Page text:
SMALL FEATHER by Jade Rosina McCutcheon, reviewed by John Van Dreal

Finishing Line Press, 2020, 40 pages, $14.99
ISBN: ‎ 1646622901
Available at

The cover of Jade Rosina McCutcheon’s chapbook immediately caught my eye. Within a kaleidoscope of doodled line and color, a thought bubble speaking for the soul of the work declares, I AM Still Here. Within a few hours, I was at the book’s end, where the last poem “Into Green,” sings: 

into the stream, out of the dream 
she answered: ‘here I am’.

SMALL FEATHER begins with a joyous birth of energy in “Australian Bush Solstice” as McCutcheon introduces the grandeur of an evening in her homeland: 

	Our revelry bounces off full moon light 
	flashes between stampeding clouds  
	as a summer storm excites the air  
	crackling the blue-green gums. 

From there, the poet ambles through splendidly descriptive words, doodle drawings, and atmospheric black-and-white photos to the last page, where she concludes in “Into Green”:

	A journey ended, yet begun  
	a spider’s web is still being spun,  
	around, within, the frog still sings 
 	inside the forest green, there spins....
						a dream.

Surrounded by the textures, smells, and tastes of the Governor’s Cup coffee house, McCutcheon and I chatted about her life and work. Her accent and diction are delightful distractions, making almost everything she says both lyrical and engaging. She sees herself as just one person––a small feather in a collective—but also a witness, awake and observing. McCutcheon is academically accomplished, with two doctoral degrees and books on performance and consciousness. SMALL FEATHER is her first chapbook of poetry.
A resident of Australia until she relocated to the U.S. 20 years ago, she spends her days moongazing, writing, drawing, playing music, and engaging in numerous constructive activities, including social work, feminist studies, and supporting survivors of abuse. 
Her work is deeply fused to her connections with people, the land, and the cosmos. The Australian terrain and its people spoke to her, spiritually and aesthetically, but when she moved to the States, she lost touch with those sources of inspiration. It took journeys to California’s Mt. Shasta and the Dorland Mountain Arts Community, Salem’s Minto Brown Island Park, and the Oregon coast, combined with her volunteer crisis work, to find the audible frequency of the American experience that now inspires her craft.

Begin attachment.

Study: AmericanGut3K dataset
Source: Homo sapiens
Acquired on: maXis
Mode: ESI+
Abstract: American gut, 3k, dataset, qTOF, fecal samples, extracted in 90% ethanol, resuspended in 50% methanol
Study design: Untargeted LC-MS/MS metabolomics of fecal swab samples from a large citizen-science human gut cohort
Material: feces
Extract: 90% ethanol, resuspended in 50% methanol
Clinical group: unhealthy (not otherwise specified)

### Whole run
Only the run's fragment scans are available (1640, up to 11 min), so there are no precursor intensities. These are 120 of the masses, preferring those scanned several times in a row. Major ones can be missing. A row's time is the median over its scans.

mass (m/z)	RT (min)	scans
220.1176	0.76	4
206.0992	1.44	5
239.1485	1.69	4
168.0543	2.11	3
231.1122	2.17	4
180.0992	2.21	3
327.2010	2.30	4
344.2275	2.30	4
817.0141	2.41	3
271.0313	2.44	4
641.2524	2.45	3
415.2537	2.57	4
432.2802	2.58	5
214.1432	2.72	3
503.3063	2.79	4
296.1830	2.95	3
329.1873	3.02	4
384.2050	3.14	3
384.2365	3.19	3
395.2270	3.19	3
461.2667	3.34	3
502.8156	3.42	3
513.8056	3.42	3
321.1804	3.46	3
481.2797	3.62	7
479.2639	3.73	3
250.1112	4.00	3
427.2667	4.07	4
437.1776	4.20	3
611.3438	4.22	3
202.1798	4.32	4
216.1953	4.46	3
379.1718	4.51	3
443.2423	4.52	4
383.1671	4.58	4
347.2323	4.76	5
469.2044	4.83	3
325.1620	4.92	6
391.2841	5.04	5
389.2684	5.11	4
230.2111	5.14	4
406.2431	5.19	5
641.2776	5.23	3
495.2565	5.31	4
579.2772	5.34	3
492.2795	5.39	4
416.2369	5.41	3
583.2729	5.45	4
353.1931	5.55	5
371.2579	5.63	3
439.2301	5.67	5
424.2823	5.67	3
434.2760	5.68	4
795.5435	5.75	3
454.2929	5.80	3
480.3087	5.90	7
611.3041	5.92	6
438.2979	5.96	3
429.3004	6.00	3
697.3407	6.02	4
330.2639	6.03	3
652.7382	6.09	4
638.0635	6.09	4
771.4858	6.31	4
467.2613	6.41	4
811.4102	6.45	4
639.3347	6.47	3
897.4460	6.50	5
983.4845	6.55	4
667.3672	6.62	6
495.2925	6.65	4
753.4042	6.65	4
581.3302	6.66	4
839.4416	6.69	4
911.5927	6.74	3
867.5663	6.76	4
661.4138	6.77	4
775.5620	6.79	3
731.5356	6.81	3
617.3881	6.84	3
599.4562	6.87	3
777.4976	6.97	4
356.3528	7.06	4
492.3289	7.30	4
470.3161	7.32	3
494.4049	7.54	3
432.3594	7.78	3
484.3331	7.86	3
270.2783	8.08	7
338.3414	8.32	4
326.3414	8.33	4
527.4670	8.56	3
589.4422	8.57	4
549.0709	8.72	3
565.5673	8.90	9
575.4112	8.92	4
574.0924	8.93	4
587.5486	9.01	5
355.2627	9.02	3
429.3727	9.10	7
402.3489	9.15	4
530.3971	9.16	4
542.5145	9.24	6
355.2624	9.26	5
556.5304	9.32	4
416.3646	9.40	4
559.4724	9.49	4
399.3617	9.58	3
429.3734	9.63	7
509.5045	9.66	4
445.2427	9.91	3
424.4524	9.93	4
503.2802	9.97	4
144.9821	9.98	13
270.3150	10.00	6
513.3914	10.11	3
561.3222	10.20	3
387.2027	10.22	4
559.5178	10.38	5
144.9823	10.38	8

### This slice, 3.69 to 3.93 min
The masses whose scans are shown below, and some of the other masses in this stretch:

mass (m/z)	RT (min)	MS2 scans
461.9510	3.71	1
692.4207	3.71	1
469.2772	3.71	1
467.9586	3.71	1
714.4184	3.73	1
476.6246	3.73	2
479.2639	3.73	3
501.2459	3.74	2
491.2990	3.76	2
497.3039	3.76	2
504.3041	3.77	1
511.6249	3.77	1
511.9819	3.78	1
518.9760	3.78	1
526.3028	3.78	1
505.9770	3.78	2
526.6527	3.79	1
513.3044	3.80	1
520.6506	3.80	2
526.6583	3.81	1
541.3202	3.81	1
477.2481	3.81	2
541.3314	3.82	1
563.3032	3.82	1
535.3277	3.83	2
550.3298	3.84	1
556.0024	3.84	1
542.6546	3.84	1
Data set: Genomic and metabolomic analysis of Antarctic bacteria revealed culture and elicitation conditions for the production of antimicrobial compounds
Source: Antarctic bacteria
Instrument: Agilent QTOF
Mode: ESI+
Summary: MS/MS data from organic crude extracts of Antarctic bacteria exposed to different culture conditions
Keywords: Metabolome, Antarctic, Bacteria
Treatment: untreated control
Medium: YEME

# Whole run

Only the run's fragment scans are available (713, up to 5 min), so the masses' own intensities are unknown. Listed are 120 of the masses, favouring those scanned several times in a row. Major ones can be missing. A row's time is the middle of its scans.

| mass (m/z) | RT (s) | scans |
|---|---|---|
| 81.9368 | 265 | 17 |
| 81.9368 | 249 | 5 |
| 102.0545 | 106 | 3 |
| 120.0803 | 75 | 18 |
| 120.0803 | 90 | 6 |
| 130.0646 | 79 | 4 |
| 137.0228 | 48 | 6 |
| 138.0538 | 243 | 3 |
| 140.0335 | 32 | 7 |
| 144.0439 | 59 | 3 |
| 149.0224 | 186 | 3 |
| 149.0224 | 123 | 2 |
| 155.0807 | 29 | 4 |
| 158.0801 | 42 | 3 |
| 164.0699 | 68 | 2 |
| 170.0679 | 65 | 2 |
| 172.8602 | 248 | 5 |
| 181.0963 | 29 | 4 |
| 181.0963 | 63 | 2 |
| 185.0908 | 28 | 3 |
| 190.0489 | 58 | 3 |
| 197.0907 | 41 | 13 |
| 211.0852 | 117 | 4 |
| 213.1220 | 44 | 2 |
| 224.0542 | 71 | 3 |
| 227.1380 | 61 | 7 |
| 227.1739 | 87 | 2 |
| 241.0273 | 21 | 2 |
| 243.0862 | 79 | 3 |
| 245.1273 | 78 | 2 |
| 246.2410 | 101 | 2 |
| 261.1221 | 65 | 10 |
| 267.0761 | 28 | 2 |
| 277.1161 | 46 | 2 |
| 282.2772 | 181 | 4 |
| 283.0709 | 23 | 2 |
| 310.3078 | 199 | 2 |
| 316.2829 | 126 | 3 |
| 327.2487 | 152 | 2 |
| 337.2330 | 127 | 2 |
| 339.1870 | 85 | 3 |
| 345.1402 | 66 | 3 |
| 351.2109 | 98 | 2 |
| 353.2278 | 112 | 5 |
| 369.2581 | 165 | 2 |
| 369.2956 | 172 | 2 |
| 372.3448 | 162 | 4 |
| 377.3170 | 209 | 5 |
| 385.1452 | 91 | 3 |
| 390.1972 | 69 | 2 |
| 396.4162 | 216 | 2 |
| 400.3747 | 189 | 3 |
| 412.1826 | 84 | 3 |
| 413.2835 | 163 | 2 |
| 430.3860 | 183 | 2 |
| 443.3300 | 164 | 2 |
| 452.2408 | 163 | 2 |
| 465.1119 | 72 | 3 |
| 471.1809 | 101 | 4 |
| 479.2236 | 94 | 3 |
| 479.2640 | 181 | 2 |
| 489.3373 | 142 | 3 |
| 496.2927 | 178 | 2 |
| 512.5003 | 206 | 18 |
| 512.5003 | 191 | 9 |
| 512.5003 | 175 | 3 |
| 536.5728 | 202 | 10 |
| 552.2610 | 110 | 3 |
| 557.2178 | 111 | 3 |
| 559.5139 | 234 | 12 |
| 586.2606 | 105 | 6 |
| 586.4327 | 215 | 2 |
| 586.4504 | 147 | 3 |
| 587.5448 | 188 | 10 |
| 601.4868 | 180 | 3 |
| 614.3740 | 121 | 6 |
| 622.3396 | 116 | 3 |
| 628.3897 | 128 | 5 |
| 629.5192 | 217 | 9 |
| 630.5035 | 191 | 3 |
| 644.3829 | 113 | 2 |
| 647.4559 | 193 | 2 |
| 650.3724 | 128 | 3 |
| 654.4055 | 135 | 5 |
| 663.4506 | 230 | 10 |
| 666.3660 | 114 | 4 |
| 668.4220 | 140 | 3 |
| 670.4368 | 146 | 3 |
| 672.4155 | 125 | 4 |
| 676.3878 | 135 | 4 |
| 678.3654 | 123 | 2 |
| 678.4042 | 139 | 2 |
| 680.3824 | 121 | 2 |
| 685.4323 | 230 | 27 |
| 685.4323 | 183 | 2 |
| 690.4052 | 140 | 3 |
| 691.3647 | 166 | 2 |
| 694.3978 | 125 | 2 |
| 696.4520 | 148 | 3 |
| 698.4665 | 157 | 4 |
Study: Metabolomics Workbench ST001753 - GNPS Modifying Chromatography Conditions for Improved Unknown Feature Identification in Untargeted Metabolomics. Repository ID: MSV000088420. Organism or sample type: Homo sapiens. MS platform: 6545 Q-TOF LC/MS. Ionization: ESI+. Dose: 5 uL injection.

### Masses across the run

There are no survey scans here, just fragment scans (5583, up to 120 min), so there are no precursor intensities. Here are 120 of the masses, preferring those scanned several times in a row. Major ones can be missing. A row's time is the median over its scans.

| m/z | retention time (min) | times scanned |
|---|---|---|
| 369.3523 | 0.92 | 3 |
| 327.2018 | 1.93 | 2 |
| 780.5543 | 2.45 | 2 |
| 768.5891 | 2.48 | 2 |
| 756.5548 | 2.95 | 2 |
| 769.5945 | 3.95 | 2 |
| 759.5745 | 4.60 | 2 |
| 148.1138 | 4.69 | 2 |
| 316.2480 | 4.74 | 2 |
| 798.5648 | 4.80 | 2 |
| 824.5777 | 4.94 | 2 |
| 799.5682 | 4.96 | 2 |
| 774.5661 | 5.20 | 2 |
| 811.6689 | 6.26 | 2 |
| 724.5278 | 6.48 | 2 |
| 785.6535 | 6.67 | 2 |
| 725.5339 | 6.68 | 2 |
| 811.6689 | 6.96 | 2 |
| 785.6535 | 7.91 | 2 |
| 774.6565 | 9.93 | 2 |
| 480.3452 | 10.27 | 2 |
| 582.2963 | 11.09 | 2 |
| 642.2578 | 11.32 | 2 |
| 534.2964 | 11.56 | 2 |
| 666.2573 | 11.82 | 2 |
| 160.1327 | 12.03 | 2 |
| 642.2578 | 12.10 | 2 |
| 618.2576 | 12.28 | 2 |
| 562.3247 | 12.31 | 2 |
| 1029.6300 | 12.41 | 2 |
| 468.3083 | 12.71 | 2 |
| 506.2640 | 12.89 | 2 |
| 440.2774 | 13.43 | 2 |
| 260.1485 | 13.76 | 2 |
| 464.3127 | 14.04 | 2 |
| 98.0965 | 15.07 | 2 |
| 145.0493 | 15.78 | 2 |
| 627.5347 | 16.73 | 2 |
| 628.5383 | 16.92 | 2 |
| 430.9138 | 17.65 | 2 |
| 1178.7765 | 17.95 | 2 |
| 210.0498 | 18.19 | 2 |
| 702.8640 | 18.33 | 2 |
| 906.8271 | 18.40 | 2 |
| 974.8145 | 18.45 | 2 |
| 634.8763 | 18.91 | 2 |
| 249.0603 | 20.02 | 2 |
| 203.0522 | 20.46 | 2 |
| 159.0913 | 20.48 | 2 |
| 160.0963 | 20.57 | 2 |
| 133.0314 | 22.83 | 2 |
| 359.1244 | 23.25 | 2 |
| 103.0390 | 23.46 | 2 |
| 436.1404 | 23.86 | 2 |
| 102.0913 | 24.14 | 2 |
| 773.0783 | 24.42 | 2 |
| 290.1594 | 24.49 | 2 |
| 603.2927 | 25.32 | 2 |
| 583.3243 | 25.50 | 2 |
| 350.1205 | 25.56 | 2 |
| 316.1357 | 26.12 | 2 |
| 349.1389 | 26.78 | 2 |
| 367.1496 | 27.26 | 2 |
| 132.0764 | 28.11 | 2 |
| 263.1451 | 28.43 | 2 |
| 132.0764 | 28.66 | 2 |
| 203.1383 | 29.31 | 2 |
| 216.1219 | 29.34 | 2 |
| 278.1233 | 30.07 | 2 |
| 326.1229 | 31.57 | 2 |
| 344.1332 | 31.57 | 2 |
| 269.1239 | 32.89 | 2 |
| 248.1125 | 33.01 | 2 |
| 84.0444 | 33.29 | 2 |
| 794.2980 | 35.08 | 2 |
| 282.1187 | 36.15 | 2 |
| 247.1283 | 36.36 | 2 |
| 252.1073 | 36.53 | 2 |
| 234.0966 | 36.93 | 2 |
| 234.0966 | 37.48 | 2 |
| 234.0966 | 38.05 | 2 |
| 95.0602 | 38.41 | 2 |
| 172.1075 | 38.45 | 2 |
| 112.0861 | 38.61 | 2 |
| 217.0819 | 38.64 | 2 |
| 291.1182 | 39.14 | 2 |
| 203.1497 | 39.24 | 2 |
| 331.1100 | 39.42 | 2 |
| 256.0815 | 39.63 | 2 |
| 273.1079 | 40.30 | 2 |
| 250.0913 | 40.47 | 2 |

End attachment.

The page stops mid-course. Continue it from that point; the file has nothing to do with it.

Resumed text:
In her poem “Turquoise,” she writes:

	Sun deep carmine
	falls into dusty 
	orange light
	sweet cumin 
	smells dance
	spilling upon
	all the life
	in that house
	coming together
	deep inside
	the violet scented

I may or may not have mentioned to her that those words might be fun to experience with a micro dose of psilocybin, but she certainly did tell me her intention in writing the passage was to create something fabulously imaginative and descriptive.
Her poems range from surreal and dreamy to the metaphysical, then to intensely insightful and boldly, but beautifully, tragic. In “After,” she writes of finding a dead sparrow: 

	I am weeping outside,    
	under the stars
	as though
        the bird
	were you
	small feather
	on the hardwood 
	a sudden gust
	and you’re

McCutcheon may see herself as a small feather, but her poetic voice is a grand plumage. 
John Van Dreal lives in Salem and is a member of the Mid-Valley Poetry Society. He can be reached at [email protected].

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